Philosophy of the Social Sciences 25 (3):267-285 (1995)

Abstract
The systematic philosophical foundation for Jean-François Lyotard's postmodern and post-Marxist politics is described. The central principle of the right to create different "phrases" is uncovered and examined. The political consequences of this philosophical system are explored, leading to the conclusion that Lyotard's commitment to difference leads to political indifference. The philosophical roots of this indifference are detailed in Lyotard's Cartesian starting point and his analysis of Holocaust revisionism. This analysis reveals an idealist basis to Lyotard's philosophy of difference. Lyotard's concept of difference is compared to that of Ernesto Laclau and Chantal Mouffe.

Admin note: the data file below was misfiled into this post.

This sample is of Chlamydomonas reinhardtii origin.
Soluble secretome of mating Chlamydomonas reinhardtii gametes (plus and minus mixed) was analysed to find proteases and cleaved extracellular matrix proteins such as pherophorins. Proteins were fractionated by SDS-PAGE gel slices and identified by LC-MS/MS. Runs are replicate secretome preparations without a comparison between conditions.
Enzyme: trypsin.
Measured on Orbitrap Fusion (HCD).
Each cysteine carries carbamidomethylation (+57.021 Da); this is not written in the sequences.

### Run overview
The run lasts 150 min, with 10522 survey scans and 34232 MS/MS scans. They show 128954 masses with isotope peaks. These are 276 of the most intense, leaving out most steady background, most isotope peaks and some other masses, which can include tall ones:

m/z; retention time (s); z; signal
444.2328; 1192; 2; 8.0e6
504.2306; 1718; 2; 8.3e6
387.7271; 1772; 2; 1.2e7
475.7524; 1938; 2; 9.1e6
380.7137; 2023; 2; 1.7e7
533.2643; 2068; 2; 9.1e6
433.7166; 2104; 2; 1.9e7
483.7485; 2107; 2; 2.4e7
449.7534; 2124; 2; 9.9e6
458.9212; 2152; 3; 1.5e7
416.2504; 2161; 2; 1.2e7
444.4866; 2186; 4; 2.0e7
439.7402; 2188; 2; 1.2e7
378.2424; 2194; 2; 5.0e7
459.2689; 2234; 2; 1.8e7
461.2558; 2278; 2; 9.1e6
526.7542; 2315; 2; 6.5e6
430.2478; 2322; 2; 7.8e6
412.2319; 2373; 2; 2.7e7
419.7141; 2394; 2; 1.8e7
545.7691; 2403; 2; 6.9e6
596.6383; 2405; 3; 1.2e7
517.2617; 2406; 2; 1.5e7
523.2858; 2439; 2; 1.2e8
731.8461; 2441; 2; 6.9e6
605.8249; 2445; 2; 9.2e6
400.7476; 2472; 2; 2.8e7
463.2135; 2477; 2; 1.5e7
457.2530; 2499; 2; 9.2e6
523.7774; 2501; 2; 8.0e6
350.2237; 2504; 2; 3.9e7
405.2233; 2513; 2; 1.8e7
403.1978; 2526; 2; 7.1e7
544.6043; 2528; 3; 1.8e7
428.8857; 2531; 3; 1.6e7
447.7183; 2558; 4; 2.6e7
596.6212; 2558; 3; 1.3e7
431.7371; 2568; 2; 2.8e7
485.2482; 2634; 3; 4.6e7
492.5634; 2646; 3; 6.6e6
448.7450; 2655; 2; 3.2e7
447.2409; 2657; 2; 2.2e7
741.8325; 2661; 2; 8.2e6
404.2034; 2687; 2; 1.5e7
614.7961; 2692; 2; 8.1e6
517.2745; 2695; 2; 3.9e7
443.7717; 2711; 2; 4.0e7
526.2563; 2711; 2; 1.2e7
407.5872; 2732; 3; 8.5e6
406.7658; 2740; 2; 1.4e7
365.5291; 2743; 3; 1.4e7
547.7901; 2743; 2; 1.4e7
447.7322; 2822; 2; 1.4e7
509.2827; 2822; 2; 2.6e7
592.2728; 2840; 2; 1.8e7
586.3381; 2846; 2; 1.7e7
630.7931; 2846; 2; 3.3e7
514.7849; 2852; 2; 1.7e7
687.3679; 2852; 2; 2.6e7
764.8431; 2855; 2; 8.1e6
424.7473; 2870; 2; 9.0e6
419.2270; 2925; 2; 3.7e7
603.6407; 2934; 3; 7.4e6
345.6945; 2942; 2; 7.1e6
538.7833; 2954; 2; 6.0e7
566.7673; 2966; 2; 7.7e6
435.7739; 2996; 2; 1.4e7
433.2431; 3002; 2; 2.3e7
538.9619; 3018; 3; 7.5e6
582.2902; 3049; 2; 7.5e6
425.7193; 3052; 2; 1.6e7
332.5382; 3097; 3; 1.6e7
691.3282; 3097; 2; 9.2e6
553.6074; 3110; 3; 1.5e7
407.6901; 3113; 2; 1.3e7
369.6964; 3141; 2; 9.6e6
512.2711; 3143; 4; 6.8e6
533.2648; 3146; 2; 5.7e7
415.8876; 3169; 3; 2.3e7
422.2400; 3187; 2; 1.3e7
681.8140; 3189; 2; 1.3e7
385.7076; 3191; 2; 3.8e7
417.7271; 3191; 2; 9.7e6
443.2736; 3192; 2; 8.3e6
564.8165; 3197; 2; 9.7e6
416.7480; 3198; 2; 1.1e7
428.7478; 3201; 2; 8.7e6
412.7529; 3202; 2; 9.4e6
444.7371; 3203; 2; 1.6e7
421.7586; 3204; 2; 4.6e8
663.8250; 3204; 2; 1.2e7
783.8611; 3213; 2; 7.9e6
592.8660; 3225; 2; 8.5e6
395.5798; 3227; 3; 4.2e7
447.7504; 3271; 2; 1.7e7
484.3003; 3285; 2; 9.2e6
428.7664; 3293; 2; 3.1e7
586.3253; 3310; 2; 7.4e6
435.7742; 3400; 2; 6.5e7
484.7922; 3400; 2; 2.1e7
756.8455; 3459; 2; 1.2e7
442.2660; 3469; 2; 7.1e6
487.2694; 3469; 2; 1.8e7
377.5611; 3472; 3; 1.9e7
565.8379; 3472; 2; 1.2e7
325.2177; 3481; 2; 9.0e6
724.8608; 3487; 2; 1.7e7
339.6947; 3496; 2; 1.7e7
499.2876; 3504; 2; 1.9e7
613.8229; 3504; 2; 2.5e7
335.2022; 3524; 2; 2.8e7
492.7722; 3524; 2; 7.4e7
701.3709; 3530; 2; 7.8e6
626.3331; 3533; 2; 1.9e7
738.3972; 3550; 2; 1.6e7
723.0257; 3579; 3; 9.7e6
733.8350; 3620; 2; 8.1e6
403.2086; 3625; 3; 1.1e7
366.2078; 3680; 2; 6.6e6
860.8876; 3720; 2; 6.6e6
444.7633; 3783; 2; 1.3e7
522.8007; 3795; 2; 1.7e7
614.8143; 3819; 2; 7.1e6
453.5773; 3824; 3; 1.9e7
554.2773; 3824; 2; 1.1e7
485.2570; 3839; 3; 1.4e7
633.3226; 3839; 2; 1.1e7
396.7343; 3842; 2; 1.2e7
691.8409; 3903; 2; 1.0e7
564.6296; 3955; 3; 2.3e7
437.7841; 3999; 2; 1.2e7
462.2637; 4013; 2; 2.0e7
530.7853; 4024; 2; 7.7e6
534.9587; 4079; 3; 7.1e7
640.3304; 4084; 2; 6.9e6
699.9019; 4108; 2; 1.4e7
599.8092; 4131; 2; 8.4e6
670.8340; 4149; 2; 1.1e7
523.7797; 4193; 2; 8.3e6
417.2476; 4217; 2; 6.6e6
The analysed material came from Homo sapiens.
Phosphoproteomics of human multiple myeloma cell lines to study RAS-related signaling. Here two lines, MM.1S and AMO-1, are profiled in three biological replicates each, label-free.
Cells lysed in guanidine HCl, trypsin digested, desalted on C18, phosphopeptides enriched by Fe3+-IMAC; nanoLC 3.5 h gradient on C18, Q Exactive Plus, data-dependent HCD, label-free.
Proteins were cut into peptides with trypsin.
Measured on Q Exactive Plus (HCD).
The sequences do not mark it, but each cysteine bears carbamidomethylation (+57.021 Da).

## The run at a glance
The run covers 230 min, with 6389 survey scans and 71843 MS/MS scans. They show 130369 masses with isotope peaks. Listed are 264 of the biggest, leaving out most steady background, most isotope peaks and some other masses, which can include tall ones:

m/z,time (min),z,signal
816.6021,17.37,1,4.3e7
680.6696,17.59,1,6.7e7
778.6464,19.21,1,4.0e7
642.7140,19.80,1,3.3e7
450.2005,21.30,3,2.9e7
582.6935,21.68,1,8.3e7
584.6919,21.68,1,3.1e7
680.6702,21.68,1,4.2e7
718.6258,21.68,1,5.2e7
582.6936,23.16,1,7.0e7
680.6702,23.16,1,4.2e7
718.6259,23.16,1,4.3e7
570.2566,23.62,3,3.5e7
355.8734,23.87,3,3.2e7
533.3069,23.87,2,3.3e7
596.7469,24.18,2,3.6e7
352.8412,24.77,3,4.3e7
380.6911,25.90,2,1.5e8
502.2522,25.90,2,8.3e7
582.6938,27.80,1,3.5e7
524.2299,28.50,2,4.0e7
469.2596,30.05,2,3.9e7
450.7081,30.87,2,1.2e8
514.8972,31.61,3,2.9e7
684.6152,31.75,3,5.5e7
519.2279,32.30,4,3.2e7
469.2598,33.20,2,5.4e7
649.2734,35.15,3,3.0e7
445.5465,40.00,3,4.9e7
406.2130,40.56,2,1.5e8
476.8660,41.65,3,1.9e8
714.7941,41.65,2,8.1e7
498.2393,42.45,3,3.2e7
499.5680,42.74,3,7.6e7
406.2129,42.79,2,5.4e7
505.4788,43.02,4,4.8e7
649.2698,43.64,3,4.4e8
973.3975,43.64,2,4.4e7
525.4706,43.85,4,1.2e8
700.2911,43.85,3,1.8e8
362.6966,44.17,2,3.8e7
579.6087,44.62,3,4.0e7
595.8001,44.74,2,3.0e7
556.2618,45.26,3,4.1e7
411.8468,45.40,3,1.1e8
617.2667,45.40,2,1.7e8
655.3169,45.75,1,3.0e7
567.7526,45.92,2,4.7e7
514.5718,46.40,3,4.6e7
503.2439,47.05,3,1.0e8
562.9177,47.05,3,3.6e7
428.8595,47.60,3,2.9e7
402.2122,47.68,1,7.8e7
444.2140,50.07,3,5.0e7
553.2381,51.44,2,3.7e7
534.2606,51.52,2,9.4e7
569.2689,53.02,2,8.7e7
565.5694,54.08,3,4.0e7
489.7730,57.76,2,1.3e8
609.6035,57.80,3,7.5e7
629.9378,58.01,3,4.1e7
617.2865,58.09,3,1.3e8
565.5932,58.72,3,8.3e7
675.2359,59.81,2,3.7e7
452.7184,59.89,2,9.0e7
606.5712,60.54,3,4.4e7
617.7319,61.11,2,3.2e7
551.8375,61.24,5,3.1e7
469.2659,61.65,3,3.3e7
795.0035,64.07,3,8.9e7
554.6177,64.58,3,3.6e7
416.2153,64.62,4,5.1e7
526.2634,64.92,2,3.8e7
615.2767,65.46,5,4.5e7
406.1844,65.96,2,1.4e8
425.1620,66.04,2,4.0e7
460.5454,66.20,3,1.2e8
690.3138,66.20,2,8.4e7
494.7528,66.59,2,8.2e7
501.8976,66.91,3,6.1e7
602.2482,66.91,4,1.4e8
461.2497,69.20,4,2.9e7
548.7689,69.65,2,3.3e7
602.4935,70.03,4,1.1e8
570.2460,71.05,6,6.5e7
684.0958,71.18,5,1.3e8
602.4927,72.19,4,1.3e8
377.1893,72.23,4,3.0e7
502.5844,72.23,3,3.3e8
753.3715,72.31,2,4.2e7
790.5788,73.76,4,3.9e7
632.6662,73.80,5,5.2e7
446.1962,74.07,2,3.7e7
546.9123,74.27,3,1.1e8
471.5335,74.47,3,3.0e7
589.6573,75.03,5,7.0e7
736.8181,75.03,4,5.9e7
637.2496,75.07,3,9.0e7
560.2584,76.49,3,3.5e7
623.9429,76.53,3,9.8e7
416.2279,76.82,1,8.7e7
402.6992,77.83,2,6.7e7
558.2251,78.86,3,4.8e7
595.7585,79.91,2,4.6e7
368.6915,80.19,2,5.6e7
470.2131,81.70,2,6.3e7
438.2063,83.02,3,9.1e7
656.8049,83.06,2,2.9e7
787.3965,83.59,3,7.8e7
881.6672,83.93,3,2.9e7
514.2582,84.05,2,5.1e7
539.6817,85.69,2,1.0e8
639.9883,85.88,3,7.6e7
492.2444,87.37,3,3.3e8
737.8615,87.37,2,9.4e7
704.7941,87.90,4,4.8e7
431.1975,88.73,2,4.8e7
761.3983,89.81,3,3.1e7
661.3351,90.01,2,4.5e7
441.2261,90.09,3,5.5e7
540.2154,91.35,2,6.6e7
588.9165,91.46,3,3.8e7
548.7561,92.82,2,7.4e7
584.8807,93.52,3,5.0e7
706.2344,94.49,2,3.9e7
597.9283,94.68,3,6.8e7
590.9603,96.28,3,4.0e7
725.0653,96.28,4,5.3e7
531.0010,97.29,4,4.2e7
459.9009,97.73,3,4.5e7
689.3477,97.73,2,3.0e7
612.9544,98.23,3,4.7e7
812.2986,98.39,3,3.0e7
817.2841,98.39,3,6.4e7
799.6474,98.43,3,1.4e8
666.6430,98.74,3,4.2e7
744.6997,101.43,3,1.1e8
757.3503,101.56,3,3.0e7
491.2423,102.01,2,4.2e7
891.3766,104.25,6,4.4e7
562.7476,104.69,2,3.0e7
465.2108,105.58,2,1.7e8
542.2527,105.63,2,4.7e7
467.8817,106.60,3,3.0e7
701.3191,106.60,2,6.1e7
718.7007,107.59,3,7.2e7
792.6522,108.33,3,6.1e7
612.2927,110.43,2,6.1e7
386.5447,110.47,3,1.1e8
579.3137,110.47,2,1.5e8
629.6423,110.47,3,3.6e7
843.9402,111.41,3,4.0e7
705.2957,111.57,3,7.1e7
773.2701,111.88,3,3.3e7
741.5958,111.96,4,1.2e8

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DOI 10.1177/004839319502500301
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The Post-Modern Condition: A Report on Knowledge.J. F. Lyotard - 1985 - Australasian Journal of Philosophy 63:520.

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